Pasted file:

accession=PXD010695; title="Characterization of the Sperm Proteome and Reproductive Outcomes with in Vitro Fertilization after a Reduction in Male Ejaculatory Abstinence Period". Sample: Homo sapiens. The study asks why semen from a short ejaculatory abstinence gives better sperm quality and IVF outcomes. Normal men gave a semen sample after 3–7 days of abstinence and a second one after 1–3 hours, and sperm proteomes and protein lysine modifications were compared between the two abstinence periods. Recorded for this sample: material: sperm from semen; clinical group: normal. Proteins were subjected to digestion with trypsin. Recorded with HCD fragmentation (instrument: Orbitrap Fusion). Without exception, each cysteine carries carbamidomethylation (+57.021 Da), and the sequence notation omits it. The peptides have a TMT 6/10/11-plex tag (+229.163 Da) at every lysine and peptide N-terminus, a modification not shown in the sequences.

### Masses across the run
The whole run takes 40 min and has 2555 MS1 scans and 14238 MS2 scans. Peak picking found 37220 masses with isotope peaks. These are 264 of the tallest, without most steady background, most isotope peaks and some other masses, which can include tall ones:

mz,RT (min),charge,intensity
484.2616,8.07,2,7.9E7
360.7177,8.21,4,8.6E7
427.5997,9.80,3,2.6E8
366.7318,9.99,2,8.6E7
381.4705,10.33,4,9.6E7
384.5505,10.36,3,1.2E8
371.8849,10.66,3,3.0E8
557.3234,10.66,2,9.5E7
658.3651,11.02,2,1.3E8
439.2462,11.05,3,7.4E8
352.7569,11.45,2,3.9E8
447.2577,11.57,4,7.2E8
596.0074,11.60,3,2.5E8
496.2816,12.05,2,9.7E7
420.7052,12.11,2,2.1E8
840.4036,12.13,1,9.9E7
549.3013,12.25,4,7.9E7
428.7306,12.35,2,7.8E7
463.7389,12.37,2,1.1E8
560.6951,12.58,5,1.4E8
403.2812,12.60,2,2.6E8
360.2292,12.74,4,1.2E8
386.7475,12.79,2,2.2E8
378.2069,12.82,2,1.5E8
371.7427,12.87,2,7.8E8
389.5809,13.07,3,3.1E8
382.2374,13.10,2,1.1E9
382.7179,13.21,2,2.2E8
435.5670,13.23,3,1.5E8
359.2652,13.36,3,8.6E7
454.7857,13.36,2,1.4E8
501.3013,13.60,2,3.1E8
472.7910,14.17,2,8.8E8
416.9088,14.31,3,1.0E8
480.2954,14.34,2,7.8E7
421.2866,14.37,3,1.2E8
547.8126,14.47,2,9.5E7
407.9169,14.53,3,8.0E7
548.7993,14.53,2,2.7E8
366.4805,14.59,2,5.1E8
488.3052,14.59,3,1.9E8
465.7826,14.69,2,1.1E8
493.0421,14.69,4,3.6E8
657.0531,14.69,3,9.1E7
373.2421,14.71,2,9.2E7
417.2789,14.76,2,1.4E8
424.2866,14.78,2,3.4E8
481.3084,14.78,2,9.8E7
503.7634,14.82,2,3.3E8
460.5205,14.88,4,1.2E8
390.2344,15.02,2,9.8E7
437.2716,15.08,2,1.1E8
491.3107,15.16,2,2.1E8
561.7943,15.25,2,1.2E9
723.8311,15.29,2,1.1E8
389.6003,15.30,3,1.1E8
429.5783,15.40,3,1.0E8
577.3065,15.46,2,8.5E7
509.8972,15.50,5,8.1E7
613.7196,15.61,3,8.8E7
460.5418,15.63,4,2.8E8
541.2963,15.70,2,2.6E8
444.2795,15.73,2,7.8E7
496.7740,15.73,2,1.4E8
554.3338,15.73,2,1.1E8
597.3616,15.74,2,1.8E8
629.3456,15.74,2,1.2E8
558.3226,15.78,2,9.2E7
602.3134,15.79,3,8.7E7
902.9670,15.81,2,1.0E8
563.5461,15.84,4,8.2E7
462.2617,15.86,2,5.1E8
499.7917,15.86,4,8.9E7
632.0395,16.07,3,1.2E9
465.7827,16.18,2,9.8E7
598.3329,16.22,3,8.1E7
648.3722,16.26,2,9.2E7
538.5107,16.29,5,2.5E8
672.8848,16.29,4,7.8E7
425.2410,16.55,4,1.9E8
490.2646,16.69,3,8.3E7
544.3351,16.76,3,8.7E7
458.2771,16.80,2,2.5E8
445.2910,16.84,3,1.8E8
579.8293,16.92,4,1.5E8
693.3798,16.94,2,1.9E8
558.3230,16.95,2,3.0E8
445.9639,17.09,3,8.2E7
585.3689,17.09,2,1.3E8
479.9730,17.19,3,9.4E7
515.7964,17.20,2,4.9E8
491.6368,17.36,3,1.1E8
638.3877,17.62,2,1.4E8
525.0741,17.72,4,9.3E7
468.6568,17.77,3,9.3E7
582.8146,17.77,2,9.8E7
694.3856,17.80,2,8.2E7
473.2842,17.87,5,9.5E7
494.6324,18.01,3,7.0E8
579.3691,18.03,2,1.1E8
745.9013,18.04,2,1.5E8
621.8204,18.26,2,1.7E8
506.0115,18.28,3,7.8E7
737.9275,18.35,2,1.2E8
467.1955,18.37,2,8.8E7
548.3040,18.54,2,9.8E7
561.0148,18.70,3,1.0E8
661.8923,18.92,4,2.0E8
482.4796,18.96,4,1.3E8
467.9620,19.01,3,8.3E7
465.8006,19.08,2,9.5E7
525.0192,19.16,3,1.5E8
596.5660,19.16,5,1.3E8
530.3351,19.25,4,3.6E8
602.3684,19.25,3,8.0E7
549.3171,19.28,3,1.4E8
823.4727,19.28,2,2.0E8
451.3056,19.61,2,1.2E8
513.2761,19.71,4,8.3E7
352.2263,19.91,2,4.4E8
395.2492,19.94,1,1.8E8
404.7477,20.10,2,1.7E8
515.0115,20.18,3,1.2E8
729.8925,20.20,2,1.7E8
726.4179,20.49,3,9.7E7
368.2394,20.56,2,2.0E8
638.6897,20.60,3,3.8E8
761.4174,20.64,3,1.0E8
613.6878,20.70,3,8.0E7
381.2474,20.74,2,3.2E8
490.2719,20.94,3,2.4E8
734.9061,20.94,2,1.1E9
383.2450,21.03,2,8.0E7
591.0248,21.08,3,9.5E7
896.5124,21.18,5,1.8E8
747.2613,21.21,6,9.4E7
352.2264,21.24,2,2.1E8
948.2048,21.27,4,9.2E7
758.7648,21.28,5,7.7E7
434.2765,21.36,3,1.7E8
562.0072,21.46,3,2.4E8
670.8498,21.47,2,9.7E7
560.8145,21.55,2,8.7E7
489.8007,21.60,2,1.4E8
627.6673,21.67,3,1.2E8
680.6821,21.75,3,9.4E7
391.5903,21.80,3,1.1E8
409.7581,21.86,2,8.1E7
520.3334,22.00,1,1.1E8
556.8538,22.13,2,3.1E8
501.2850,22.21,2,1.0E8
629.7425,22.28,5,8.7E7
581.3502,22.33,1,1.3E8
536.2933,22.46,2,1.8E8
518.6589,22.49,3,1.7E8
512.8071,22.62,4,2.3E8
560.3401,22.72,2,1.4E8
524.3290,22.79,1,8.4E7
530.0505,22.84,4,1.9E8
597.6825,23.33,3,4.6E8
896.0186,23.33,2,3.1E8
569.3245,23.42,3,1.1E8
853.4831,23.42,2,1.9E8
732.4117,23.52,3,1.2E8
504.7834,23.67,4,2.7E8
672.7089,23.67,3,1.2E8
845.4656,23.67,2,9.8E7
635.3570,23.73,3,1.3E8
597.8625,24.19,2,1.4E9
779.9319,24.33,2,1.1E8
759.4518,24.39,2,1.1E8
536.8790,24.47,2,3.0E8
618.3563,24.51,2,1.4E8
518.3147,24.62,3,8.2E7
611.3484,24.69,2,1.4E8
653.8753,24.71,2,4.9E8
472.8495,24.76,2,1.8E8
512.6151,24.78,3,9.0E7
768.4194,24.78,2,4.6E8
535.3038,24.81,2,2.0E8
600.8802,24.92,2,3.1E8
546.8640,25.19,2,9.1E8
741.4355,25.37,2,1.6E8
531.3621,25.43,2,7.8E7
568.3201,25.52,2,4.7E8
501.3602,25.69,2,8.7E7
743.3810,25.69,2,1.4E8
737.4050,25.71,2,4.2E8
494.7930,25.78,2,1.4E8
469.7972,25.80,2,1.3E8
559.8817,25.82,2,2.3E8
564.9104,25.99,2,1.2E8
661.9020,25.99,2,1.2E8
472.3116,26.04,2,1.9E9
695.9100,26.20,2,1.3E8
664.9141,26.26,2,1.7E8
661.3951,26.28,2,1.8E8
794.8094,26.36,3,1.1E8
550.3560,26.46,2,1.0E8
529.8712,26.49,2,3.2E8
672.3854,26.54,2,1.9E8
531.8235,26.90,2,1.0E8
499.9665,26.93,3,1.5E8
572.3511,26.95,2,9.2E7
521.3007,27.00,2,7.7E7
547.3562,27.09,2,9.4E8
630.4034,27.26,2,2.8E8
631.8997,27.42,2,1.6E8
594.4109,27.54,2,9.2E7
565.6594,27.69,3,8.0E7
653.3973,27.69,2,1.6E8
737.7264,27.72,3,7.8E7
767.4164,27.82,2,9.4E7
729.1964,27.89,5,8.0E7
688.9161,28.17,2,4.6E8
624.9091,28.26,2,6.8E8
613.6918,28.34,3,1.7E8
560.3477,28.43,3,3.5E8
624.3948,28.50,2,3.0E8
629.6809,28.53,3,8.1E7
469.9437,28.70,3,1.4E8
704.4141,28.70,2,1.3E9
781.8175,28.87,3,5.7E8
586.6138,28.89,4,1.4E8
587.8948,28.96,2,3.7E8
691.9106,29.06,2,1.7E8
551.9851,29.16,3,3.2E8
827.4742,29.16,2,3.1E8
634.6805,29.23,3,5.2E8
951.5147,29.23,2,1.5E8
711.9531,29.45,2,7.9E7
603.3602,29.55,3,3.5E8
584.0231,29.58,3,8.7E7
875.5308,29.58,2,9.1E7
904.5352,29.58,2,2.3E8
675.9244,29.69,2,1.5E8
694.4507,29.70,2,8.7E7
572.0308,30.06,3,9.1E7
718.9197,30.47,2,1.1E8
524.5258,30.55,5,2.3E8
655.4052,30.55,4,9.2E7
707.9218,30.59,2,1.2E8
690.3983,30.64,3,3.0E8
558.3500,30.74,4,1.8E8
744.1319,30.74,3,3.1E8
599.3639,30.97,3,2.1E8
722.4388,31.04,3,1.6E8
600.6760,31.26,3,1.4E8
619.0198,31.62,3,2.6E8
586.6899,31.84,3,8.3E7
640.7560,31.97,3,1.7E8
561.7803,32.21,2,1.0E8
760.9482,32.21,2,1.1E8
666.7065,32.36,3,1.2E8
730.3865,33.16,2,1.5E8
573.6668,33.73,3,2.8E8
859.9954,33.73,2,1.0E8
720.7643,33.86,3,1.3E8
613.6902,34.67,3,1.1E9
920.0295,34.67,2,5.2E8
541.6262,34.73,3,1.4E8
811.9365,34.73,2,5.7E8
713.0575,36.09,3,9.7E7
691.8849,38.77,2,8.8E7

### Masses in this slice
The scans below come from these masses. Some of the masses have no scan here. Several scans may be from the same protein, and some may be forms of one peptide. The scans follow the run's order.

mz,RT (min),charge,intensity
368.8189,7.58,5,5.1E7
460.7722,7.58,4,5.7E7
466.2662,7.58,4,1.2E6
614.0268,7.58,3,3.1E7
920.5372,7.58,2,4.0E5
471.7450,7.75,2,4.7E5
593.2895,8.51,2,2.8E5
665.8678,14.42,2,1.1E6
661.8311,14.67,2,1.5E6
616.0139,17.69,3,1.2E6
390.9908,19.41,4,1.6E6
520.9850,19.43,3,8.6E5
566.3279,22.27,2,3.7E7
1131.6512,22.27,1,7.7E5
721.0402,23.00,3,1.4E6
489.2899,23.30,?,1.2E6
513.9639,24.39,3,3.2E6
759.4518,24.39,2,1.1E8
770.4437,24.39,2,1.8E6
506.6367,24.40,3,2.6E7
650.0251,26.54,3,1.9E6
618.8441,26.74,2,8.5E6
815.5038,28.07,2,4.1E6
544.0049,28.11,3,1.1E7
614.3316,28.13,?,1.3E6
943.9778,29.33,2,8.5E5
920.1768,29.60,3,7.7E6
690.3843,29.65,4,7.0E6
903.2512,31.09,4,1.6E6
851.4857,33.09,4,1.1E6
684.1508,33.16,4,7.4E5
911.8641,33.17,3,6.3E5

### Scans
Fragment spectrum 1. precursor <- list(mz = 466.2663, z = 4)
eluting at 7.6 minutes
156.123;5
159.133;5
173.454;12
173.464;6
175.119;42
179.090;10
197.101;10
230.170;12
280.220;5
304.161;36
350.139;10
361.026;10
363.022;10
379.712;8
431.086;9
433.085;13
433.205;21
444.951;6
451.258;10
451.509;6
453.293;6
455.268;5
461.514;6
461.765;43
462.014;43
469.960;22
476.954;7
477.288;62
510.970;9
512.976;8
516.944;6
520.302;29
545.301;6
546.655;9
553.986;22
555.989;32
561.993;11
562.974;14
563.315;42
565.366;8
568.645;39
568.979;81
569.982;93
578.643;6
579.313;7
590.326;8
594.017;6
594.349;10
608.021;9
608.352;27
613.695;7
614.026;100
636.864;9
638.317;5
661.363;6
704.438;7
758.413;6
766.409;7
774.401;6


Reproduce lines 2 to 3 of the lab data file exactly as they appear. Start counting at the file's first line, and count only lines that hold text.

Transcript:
### Masses across the run
The whole run takes 40 min and has 2555 MS1 scans and 14238 MS2 scans. Peak picking found 37220 masses with isotope peaks. These are 264 of the tallest, without most steady background, most isotope peaks and some other masses, which can include tall ones: